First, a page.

Compliance has become a top priority for insurers as technology emerges to make the process easier and more cost-effective. Perhaps even more importantly, these solutions have demonstrated the ability to improve operational results while also boosting productivity and staff and policyholder satisfaction.
Brief History of Insurance and Regulation
For thousands of years, insurance was basically unregulated – until 1945. That year, with a focus on protecting consumers from “unscrupulous” insurers, a U.S. Supreme Court ruling put into motion the regulation of insurance, holding that insurance companies were subject to the Sherman Anti-Trust Act. Shortly thereafter, Congress enacted the McCarran Ferguson Act, creating the regulatory framework that has been guiding the insurance industry ever since and providing for individual states to regulate insurance.
Fast Facts about U.S. State Insurance Regulation in 2015
- Total revenue collected by states from the insurance industry increased 3.4% to $22.6 billion
- Total projected fiscal year 2017 budgets for all state insurance regulatory agencies total more than $1.4 billion
- State insurance departments received 299,625 official complaints and nearly 1.9 million inquiries
- Total full-time insurance department staff was 11,304 (down 7.3% from 2007)
- Market conduct examiners and analysts numbered 497 and represented 4.4% of total staffing
- Of 880 market conduct only examinations completed, 714 resulted in administrative orders (fines)
- Fines and penalties against insurers totaling $224 million represented one-sixth of the total annual budget for all state insurance regulatory agencies
See also: The Coming Changes in Regulation
Top 5 Market Conduct Actions Against P&C Insurers
According to research shared by Wolters Kluwer Financial Services, claims handling continues to be among the top areas of market conduct criticism:
- Failure to acknowledge, pay, investigate or deny claims within specified timeframes
- Using unapproved/unfiled rates and rules or misapplying rating factors
- Failure to provide required compliant disclosures in claims processing
- Failure to cancel or non-renew policies in accordance with requirements
- Failure to process total loss claims properly
Compliance Challenges in Claims Management
“Claims management has consistently been one of the top three compliance challenges for insurers over the last several years, and once again was the top compliance challenge in 2014 across all lines of business,” said Kathy Donovan, senior compliance counsel at Wolters Kluwer Financial Services. “Insurance claims professionals have to manage a variety of internal and external factors when processing claims, including claimant communications and mandatory disclosures, all within established timeframes. The targeted end result is providing proper payment in accordance with policy provisions and state law.”
Software and technology are particularly well-suited to enable carriers to avoid fines and penalties, and total loss claim payments – the fifth most frequent source of market conduct fines – is a prime candidate. The U.S. auto insurance industry manages approximately 3.2 million total loss claims annually and is required to get those complex calculations 100% right every time or face fines of as much as $10,000 per claim.
The vast majority of total loss claims payments are based on clearly stated rules, regulations, taxes and fees, but the complexity and frequent changes across literally hundreds of relevant state, municipal and other jurisdictions make the task daunting for even the most seasoned claim professionals, let alone the growing number of newer and less experienced staff. Sophisticated purpose-built software supported by a dedicated, expert research team can not only perform the majority of calculations with 100% accuracy every time but can also maintain an all-important audit trail for use in future market conduct exams and can also provide claim staff with instant access to relevant regulations and references for those few files where interpretation and judgment is required.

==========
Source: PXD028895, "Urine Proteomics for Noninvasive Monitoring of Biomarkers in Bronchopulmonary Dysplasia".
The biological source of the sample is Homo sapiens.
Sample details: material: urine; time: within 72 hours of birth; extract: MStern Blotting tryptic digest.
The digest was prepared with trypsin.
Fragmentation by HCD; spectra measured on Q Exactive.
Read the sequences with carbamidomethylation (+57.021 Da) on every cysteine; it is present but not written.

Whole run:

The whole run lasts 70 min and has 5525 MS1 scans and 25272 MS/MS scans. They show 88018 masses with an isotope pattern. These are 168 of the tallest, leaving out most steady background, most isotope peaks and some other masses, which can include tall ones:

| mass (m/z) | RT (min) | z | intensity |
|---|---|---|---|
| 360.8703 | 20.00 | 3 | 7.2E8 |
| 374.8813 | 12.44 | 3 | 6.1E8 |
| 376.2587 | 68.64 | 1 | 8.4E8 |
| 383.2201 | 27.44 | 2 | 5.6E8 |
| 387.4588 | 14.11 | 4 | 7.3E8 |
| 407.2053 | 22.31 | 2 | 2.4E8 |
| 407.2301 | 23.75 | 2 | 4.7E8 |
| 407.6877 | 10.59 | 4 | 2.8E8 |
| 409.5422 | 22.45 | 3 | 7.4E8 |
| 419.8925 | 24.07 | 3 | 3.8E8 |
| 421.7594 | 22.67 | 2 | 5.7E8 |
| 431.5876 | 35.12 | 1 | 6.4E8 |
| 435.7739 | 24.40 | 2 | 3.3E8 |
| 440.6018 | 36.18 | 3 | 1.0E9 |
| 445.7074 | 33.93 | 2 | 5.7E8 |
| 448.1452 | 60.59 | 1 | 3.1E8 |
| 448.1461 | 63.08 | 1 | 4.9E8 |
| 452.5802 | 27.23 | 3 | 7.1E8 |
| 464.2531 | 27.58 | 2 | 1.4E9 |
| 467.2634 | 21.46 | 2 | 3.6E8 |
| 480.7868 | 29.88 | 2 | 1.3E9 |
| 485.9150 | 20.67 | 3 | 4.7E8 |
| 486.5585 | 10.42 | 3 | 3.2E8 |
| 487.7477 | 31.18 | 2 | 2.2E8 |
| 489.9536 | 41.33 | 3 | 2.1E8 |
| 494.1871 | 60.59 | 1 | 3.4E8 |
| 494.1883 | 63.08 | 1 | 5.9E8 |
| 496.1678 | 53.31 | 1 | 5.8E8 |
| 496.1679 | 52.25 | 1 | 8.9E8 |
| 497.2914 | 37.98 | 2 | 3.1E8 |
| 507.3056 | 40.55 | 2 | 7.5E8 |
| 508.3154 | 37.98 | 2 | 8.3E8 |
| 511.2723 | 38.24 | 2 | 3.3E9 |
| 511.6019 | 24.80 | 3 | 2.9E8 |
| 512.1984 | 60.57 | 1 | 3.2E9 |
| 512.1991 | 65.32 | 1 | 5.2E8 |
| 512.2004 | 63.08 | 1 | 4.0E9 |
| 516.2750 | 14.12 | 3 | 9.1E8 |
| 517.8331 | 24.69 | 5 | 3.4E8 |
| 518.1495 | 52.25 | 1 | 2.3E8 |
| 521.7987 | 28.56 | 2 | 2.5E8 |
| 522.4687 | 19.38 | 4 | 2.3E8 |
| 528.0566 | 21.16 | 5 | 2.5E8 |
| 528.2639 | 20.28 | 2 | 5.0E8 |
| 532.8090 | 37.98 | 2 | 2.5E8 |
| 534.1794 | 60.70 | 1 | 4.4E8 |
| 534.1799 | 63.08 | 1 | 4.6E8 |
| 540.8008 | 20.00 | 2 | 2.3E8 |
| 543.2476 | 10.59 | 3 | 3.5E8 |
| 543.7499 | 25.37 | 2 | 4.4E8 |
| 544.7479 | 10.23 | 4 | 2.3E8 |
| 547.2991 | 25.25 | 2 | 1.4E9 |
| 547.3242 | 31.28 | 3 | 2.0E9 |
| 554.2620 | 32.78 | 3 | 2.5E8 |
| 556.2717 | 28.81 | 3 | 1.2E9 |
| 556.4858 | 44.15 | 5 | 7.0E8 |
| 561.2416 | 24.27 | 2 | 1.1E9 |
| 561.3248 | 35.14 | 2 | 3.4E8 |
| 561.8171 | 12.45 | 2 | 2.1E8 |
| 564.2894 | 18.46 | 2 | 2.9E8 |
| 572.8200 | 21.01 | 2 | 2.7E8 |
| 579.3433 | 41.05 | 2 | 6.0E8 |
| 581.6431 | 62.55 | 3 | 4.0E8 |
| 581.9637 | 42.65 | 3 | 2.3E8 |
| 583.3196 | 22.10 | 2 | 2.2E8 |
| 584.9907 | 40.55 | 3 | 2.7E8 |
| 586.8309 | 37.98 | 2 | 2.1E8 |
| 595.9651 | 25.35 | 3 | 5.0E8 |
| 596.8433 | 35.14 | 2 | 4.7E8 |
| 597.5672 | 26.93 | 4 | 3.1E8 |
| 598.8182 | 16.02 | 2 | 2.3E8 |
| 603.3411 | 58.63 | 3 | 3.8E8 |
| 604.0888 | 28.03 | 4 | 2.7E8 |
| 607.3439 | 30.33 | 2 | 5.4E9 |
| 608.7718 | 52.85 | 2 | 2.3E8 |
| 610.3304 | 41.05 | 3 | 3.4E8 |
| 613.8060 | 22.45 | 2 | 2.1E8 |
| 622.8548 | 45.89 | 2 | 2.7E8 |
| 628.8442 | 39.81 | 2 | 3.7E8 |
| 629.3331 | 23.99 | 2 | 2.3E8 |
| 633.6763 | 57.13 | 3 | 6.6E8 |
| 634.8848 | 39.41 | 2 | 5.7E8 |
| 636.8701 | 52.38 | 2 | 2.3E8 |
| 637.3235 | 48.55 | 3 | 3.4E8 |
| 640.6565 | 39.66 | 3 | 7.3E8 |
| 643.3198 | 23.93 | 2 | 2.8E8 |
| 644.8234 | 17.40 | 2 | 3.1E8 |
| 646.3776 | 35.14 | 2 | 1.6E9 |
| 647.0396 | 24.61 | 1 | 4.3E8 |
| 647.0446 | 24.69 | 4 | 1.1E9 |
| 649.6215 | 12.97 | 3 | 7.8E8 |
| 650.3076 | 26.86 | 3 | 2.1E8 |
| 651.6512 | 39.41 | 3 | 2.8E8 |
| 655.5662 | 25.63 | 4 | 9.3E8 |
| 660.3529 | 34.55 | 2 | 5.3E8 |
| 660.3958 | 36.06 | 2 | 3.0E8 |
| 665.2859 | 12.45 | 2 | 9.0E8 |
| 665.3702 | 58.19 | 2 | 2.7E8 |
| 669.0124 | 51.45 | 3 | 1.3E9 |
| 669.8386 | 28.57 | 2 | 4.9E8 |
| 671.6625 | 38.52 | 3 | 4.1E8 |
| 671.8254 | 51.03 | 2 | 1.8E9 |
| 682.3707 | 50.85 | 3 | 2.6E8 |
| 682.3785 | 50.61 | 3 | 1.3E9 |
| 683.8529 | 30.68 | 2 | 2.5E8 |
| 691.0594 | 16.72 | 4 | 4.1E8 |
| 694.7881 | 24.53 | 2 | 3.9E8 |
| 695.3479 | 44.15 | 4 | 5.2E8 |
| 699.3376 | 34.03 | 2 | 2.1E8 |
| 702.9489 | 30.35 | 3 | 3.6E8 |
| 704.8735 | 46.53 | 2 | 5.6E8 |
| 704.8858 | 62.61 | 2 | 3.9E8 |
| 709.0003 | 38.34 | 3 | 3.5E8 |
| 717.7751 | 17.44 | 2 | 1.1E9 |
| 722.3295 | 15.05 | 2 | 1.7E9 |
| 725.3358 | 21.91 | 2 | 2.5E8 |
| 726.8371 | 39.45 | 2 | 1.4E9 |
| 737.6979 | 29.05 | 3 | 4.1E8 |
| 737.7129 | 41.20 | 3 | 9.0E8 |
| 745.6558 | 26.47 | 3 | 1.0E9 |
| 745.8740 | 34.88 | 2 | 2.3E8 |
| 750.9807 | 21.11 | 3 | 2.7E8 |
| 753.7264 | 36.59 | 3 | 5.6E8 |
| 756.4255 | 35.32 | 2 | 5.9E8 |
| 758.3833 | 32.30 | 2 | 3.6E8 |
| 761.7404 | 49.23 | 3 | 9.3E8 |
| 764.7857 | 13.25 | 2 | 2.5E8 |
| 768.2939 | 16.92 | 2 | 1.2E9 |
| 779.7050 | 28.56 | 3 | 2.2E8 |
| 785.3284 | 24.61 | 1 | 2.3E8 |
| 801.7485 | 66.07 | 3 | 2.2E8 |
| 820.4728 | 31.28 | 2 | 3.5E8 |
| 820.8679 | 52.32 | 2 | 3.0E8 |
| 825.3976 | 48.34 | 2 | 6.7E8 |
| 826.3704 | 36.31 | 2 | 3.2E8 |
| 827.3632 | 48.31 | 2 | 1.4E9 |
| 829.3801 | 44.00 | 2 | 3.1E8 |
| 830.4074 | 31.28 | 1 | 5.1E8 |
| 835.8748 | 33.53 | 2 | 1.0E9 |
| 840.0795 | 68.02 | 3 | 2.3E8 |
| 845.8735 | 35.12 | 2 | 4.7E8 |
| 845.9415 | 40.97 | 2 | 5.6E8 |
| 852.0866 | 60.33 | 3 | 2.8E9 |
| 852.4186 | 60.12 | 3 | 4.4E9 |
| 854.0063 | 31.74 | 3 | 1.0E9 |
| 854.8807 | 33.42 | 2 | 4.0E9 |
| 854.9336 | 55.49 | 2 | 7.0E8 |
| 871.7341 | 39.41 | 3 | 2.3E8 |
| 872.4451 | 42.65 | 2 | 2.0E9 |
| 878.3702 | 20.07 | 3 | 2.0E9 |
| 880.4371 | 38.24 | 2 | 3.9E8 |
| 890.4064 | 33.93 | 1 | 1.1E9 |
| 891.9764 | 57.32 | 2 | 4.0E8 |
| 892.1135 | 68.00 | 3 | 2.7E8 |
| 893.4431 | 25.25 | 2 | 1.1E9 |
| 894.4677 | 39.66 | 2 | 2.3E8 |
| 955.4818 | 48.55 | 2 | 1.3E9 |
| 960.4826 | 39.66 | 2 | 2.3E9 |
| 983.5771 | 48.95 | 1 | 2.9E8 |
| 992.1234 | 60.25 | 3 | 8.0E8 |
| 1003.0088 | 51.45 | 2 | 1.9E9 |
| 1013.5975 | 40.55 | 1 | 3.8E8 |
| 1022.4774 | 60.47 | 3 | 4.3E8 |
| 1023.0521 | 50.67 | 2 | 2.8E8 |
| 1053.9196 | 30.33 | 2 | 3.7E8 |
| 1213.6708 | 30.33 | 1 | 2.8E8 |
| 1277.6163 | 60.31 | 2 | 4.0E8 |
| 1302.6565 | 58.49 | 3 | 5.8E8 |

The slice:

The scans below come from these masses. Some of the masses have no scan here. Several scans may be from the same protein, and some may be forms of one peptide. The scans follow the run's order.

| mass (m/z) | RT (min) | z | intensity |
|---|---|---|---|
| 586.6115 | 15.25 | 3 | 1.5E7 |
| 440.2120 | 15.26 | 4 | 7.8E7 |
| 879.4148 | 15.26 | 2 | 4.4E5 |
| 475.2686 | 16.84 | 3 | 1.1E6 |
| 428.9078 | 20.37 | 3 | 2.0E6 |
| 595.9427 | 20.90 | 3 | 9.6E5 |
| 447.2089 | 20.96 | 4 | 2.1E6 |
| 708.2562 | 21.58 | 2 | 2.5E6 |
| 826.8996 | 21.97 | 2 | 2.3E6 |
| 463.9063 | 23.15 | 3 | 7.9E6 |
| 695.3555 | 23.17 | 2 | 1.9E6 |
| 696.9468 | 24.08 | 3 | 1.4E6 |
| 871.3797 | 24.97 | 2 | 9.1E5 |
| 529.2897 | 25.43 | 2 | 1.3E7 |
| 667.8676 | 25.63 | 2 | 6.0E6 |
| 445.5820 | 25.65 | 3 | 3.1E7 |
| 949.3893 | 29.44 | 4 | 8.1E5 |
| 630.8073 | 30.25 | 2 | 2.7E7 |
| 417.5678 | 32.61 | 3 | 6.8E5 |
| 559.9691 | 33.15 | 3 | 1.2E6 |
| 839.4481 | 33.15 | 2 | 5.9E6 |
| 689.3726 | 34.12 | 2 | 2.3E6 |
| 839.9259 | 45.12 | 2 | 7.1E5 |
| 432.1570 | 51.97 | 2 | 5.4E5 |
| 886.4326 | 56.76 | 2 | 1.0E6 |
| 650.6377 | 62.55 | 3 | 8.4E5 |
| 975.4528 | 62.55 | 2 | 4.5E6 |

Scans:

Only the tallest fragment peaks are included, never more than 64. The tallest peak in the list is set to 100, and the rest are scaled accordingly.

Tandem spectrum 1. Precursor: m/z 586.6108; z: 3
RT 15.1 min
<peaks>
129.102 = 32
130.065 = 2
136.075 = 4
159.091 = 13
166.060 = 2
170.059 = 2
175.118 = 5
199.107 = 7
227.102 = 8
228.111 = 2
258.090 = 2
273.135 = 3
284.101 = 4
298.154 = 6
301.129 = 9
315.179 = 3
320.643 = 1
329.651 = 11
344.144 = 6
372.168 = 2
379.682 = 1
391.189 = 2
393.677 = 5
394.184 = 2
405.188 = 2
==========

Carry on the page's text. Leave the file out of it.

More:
For example, the issue of whether or not to include sales tax and partial refunds of title and registration fees has vexed claims handlers for years. State departments of insurance regularly cite insurers for failing to include or properly calculate tax on automobile total loss claim payments. Worse yet, a large number of insurance departments have either remained silent or issued ambiguous directions about what amounts must be paid and how they should be calculated.
See also: Increasing COI Compliance
While increasing numbers of large, well-established information technology firms and some new early stage entrants offer enterprise solutions broadly defined as risk and compliance management solutions, few are specifically insurance-centric, and fewer yet are focused on specific areas of high exposure. In my practice, I have become familiar with some highly innovative insurance compliance solutions that are focused on solving a significant specific need in a major area of complexity and exposure.
One such solution that fits this description is a cloud-based total loss workbook that provides automated settlement calculations on a high percentage of passenger vehicles of all types and sizes, including motorcycles in all jurisdictions. The software has the capability to be integrated with third party claims systems and information providers of total loss valuations and other relevant services to provide a truly bulletproof seamless end-to-end solution supplemented by a complete, up-to-the-minute reference library.
I encourage insurance carriers and claim departments to take the time to regularly review all available solutions and, in so doing, refocus on their compliance strategies and results. I am available and glad to answer questions and discuss this topic with interested industry participants.